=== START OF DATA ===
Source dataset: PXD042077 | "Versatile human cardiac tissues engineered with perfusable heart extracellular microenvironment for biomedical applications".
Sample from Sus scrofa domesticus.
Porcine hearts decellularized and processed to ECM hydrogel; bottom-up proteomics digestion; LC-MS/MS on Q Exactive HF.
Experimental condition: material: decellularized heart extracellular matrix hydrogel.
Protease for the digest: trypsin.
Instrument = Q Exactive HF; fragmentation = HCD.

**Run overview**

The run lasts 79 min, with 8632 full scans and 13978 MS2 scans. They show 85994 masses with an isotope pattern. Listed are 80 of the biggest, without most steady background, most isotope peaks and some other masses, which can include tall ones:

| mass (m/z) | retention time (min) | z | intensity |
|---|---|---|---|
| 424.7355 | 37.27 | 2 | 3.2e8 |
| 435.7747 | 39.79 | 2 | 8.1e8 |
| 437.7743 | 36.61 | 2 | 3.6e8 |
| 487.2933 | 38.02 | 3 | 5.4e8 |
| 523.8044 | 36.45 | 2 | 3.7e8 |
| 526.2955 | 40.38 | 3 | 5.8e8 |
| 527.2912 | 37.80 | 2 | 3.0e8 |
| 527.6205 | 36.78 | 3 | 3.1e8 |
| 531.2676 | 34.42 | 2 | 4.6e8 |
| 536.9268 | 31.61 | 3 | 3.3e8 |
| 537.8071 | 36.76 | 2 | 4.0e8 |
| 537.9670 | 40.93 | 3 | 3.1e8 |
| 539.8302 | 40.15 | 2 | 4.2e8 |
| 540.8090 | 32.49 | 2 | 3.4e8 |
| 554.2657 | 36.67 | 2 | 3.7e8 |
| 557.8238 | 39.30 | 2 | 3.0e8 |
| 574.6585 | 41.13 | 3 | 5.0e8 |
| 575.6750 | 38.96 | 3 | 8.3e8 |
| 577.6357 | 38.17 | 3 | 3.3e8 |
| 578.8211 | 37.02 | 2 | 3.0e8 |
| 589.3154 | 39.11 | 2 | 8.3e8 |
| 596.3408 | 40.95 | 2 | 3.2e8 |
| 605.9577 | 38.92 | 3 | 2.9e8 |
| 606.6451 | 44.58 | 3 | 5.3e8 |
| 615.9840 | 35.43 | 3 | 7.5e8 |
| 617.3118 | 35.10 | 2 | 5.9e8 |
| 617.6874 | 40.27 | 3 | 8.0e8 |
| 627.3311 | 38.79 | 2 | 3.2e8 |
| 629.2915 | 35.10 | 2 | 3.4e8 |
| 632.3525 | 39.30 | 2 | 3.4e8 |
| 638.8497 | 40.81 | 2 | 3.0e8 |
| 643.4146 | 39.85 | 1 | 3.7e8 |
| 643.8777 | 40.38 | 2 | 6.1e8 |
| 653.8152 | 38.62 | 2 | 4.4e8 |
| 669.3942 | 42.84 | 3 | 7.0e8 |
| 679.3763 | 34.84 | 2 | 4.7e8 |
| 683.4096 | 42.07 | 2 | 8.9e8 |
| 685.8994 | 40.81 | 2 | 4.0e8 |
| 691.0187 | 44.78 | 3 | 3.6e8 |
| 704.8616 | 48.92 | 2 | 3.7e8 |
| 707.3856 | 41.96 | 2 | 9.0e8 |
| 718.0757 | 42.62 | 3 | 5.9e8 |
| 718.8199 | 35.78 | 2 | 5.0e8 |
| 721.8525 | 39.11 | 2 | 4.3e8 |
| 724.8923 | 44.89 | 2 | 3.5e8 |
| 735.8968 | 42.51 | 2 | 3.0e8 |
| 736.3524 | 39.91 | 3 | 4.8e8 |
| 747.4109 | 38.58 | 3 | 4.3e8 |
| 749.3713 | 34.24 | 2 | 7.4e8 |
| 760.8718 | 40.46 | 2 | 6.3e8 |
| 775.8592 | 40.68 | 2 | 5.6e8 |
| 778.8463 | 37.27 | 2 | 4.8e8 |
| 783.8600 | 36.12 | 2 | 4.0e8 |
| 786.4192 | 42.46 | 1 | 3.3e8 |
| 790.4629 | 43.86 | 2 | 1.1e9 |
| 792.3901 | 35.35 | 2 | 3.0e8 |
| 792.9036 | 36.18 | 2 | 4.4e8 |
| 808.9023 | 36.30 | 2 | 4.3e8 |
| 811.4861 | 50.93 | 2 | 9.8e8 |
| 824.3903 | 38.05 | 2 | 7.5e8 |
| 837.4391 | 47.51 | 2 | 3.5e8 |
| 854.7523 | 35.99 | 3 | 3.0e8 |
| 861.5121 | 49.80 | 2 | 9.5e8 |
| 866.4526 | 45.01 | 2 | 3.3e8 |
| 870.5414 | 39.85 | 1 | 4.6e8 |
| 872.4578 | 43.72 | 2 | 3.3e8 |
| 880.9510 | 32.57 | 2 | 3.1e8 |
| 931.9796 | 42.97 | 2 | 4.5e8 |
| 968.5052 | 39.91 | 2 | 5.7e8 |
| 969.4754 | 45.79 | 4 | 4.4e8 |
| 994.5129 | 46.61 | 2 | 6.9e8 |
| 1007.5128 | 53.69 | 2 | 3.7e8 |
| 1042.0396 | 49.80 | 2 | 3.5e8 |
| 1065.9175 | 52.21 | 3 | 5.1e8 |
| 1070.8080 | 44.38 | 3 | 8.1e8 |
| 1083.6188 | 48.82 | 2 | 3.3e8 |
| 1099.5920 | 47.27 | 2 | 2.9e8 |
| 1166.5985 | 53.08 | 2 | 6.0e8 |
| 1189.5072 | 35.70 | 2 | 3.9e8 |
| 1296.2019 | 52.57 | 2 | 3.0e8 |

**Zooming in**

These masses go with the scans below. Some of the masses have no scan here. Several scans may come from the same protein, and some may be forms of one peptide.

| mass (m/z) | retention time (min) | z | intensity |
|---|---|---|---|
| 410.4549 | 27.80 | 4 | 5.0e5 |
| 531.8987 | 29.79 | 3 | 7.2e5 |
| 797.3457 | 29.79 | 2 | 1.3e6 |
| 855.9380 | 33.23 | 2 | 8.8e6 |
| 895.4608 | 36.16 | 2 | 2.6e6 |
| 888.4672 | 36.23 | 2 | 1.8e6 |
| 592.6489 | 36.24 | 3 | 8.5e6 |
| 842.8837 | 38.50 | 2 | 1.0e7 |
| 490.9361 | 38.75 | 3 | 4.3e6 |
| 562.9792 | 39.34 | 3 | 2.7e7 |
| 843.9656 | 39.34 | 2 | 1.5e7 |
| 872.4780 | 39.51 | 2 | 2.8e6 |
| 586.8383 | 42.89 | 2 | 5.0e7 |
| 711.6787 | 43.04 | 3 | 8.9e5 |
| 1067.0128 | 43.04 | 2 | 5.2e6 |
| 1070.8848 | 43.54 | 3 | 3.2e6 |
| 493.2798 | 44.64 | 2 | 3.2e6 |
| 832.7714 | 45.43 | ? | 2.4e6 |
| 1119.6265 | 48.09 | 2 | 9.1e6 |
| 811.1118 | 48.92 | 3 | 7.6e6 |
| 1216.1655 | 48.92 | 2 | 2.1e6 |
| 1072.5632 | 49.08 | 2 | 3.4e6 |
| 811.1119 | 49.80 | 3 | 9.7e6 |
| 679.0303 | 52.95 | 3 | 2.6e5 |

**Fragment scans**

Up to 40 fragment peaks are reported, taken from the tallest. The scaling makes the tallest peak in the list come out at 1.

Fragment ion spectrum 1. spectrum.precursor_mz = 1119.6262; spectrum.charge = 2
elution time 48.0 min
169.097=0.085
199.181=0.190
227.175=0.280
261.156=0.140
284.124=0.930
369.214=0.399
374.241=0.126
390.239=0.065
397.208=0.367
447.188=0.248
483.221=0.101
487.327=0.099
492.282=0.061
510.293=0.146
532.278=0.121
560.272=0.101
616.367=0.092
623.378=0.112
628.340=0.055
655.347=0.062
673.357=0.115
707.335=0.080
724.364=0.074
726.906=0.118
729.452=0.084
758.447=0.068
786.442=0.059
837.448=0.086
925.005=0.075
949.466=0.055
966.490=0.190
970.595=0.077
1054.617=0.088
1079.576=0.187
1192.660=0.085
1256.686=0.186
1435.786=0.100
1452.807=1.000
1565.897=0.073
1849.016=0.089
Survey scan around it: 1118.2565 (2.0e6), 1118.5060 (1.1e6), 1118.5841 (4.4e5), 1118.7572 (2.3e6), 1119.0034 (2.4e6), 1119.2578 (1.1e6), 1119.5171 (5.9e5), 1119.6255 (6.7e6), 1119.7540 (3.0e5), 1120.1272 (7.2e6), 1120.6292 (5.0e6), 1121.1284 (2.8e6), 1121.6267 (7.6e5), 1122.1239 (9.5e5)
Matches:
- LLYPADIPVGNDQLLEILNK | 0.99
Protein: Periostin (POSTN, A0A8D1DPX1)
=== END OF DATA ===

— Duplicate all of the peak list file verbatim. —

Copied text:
Source dataset: PXD042077 | "Versatile human cardiac tissues engineered with perfusable heart extracellular microenvironment for biomedical applications".
Sample from Sus scrofa domesticus.
Porcine hearts decellularized and processed to ECM hydrogel; bottom-up proteomics digestion; LC-MS/MS on Q Exactive HF.
Experimental condition: material: decellularized heart extracellular matrix hydrogel.
Protease for the digest: trypsin.
Instrument = Q Exactive HF; fragmentation = HCD.

**Run overview**

The run lasts 79 min, with 8632 full scans and 13978 MS2 scans. They show 85994 masses with an isotope pattern. Listed are 80 of the biggest, without most steady background, most isotope peaks and some other masses, which can include tall ones:

| mass (m/z) | retention time (min) | z | intensity |
|---|---|---|---|
| 424.7355 | 37.27 | 2 | 3.2e8 |
| 435.7747 | 39.79 | 2 | 8.1e8 |
| 437.7743 | 36.61 | 2 | 3.6e8 |
| 487.2933 | 38.02 | 3 | 5.4e8 |
| 523.8044 | 36.45 | 2 | 3.7e8 |
| 526.2955 | 40.38 | 3 | 5.8e8 |
| 527.2912 | 37.80 | 2 | 3.0e8 |
| 527.6205 | 36.78 | 3 | 3.1e8 |
| 531.2676 | 34.42 | 2 | 4.6e8 |
| 536.9268 | 31.61 | 3 | 3.3e8 |
| 537.8071 | 36.76 | 2 | 4.0e8 |
| 537.9670 | 40.93 | 3 | 3.1e8 |
| 539.8302 | 40.15 | 2 | 4.2e8 |
| 540.8090 | 32.49 | 2 | 3.4e8 |
| 554.2657 | 36.67 | 2 | 3.7e8 |
| 557.8238 | 39.30 | 2 | 3.0e8 |
| 574.6585 | 41.13 | 3 | 5.0e8 |
| 575.6750 | 38.96 | 3 | 8.3e8 |
| 577.6357 | 38.17 | 3 | 3.3e8 |
| 578.8211 | 37.02 | 2 | 3.0e8 |
| 589.3154 | 39.11 | 2 | 8.3e8 |
| 596.3408 | 40.95 | 2 | 3.2e8 |
| 605.9577 | 38.92 | 3 | 2.9e8 |
| 606.6451 | 44.58 | 3 | 5.3e8 |
| 615.9840 | 35.43 | 3 | 7.5e8 |
| 617.3118 | 35.10 | 2 | 5.9e8 |
| 617.6874 | 40.27 | 3 | 8.0e8 |
| 627.3311 | 38.79 | 2 | 3.2e8 |
| 629.2915 | 35.10 | 2 | 3.4e8 |
| 632.3525 | 39.30 | 2 | 3.4e8 |
| 638.8497 | 40.81 | 2 | 3.0e8 |
| 643.4146 | 39.85 | 1 | 3.7e8 |
| 643.8777 | 40.38 | 2 | 6.1e8 |
| 653.8152 | 38.62 | 2 | 4.4e8 |
| 669.3942 | 42.84 | 3 | 7.0e8 |
| 679.3763 | 34.84 | 2 | 4.7e8 |
| 683.4096 | 42.07 | 2 | 8.9e8 |
| 685.8994 | 40.81 | 2 | 4.0e8 |
| 691.0187 | 44.78 | 3 | 3.6e8 |
| 704.8616 | 48.92 | 2 | 3.7e8 |
| 707.3856 | 41.96 | 2 | 9.0e8 |
| 718.0757 | 42.62 | 3 | 5.9e8 |
| 718.8199 | 35.78 | 2 | 5.0e8 |
| 721.8525 | 39.11 | 2 | 4.3e8 |
| 724.8923 | 44.89 | 2 | 3.5e8 |
| 735.8968 | 42.51 | 2 | 3.0e8 |
| 736.3524 | 39.91 | 3 | 4.8e8 |
| 747.4109 | 38.58 | 3 | 4.3e8 |
| 749.3713 | 34.24 | 2 | 7.4e8 |
| 760.8718 | 40.46 | 2 | 6.3e8 |
| 775.8592 | 40.68 | 2 | 5.6e8 |
| 778.8463 | 37.27 | 2 | 4.8e8 |
| 783.8600 | 36.12 | 2 | 4.0e8 |
| 786.4192 | 42.46 | 1 | 3.3e8 |
| 790.4629 | 43.86 | 2 | 1.1e9 |
| 792.3901 | 35.35 | 2 | 3.0e8 |
| 792.9036 | 36.18 | 2 | 4.4e8 |
| 808.9023 | 36.30 | 2 | 4.3e8 |
| 811.4861 | 50.93 | 2 | 9.8e8 |
| 824.3903 | 38.05 | 2 | 7.5e8 |
| 837.4391 | 47.51 | 2 | 3.5e8 |
| 854.7523 | 35.99 | 3 | 3.0e8 |
| 861.5121 | 49.80 | 2 | 9.5e8 |
| 866.4526 | 45.01 | 2 | 3.3e8 |
| 870.5414 | 39.85 | 1 | 4.6e8 |
| 872.4578 | 43.72 | 2 | 3.3e8 |
| 880.9510 | 32.57 | 2 | 3.1e8 |
| 931.9796 | 42.97 | 2 | 4.5e8 |
| 968.5052 | 39.91 | 2 | 5.7e8 |
| 969.4754 | 45.79 | 4 | 4.4e8 |
| 994.5129 | 46.61 | 2 | 6.9e8 |
| 1007.5128 | 53.69 | 2 | 3.7e8 |
| 1042.0396 | 49.80 | 2 | 3.5e8 |
| 1065.9175 | 52.21 | 3 | 5.1e8 |
| 1070.8080 | 44.38 | 3 | 8.1e8 |
| 1083.6188 | 48.82 | 2 | 3.3e8 |
| 1099.5920 | 47.27 | 2 | 2.9e8 |
| 1166.5985 | 53.08 | 2 | 6.0e8 |
| 1189.5072 | 35.70 | 2 | 3.9e8 |
| 1296.2019 | 52.57 | 2 | 3.0e8 |

**Zooming in**

These masses go with the scans below. Some of the masses have no scan here. Several scans may come from the same protein, and some may be forms of one peptide.

| mass (m/z) | retention time (min) | z | intensity |
|---|---|---|---|
| 410.4549 | 27.80 | 4 | 5.0e5 |
| 531.8987 | 29.79 | 3 | 7.2e5 |
| 797.3457 | 29.79 | 2 | 1.3e6 |
| 855.9380 | 33.23 | 2 | 8.8e6 |
| 895.4608 | 36.16 | 2 | 2.6e6 |
| 888.4672 | 36.23 | 2 | 1.8e6 |
| 592.6489 | 36.24 | 3 | 8.5e6 |
| 842.8837 | 38.50 | 2 | 1.0e7 |
| 490.9361 | 38.75 | 3 | 4.3e6 |
| 562.9792 | 39.34 | 3 | 2.7e7 |
| 843.9656 | 39.34 | 2 | 1.5e7 |
| 872.4780 | 39.51 | 2 | 2.8e6 |
| 586.8383 | 42.89 | 2 | 5.0e7 |
| 711.6787 | 43.04 | 3 | 8.9e5 |
| 1067.0128 | 43.04 | 2 | 5.2e6 |
| 1070.8848 | 43.54 | 3 | 3.2e6 |
| 493.2798 | 44.64 | 2 | 3.2e6 |
| 832.7714 | 45.43 | ? | 2.4e6 |
| 1119.6265 | 48.09 | 2 | 9.1e6 |
| 811.1118 | 48.92 | 3 | 7.6e6 |
| 1216.1655 | 48.92 | 2 | 2.1e6 |
| 1072.5632 | 49.08 | 2 | 3.4e6 |
| 811.1119 | 49.80 | 3 | 9.7e6 |
| 679.0303 | 52.95 | 3 | 2.6e5 |

**Fragment scans**

Up to 40 fragment peaks are reported, taken from the tallest. The scaling makes the tallest peak in the list come out at 1.

Fragment ion spectrum 1. spectrum.precursor_mz = 1119.6262; spectrum.charge = 2
elution time 48.0 min
169.097=0.085
199.181=0.190
227.175=0.280
261.156=0.140
284.124=0.930
369.214=0.399
374.241=0.126
390.239=0.065
397.208=0.367
447.188=0.248
483.221=0.101
487.327=0.099
492.282=0.061
510.293=0.146
532.278=0.121
560.272=0.101
616.367=0.092
623.378=0.112
628.340=0.055
655.347=0.062
673.357=0.115
707.335=0.080
724.364=0.074
726.906=0.118
729.452=0.084
758.447=0.068
786.442=0.059
837.448=0.086
925.005=0.075
949.466=0.055
966.490=0.190
970.595=0.077
1054.617=0.088
1079.576=0.187
1192.660=0.085
1256.686=0.186
1435.786=0.100
1452.807=1.000
1565.897=0.073
1849.016=0.089
Survey scan around it: 1118.2565 (2.0e6), 1118.5060 (1.1e6), 1118.5841 (4.4e5), 1118.7572 (2.3e6), 1119.0034 (2.4e6), 1119.2578 (1.1e6), 1119.5171 (5.9e5), 1119.6255 (6.7e6), 1119.7540 (3.0e5), 1120.1272 (7.2e6), 1120.6292 (5.0e6), 1121.1284 (2.8e6), 1121.6267 (7.6e5), 1122.1239 (9.5e5)
Matches:
- LLYPADIPVGNDQLLEILNK | 0.99
Protein: Periostin (POSTN, A0A8D1DPX1)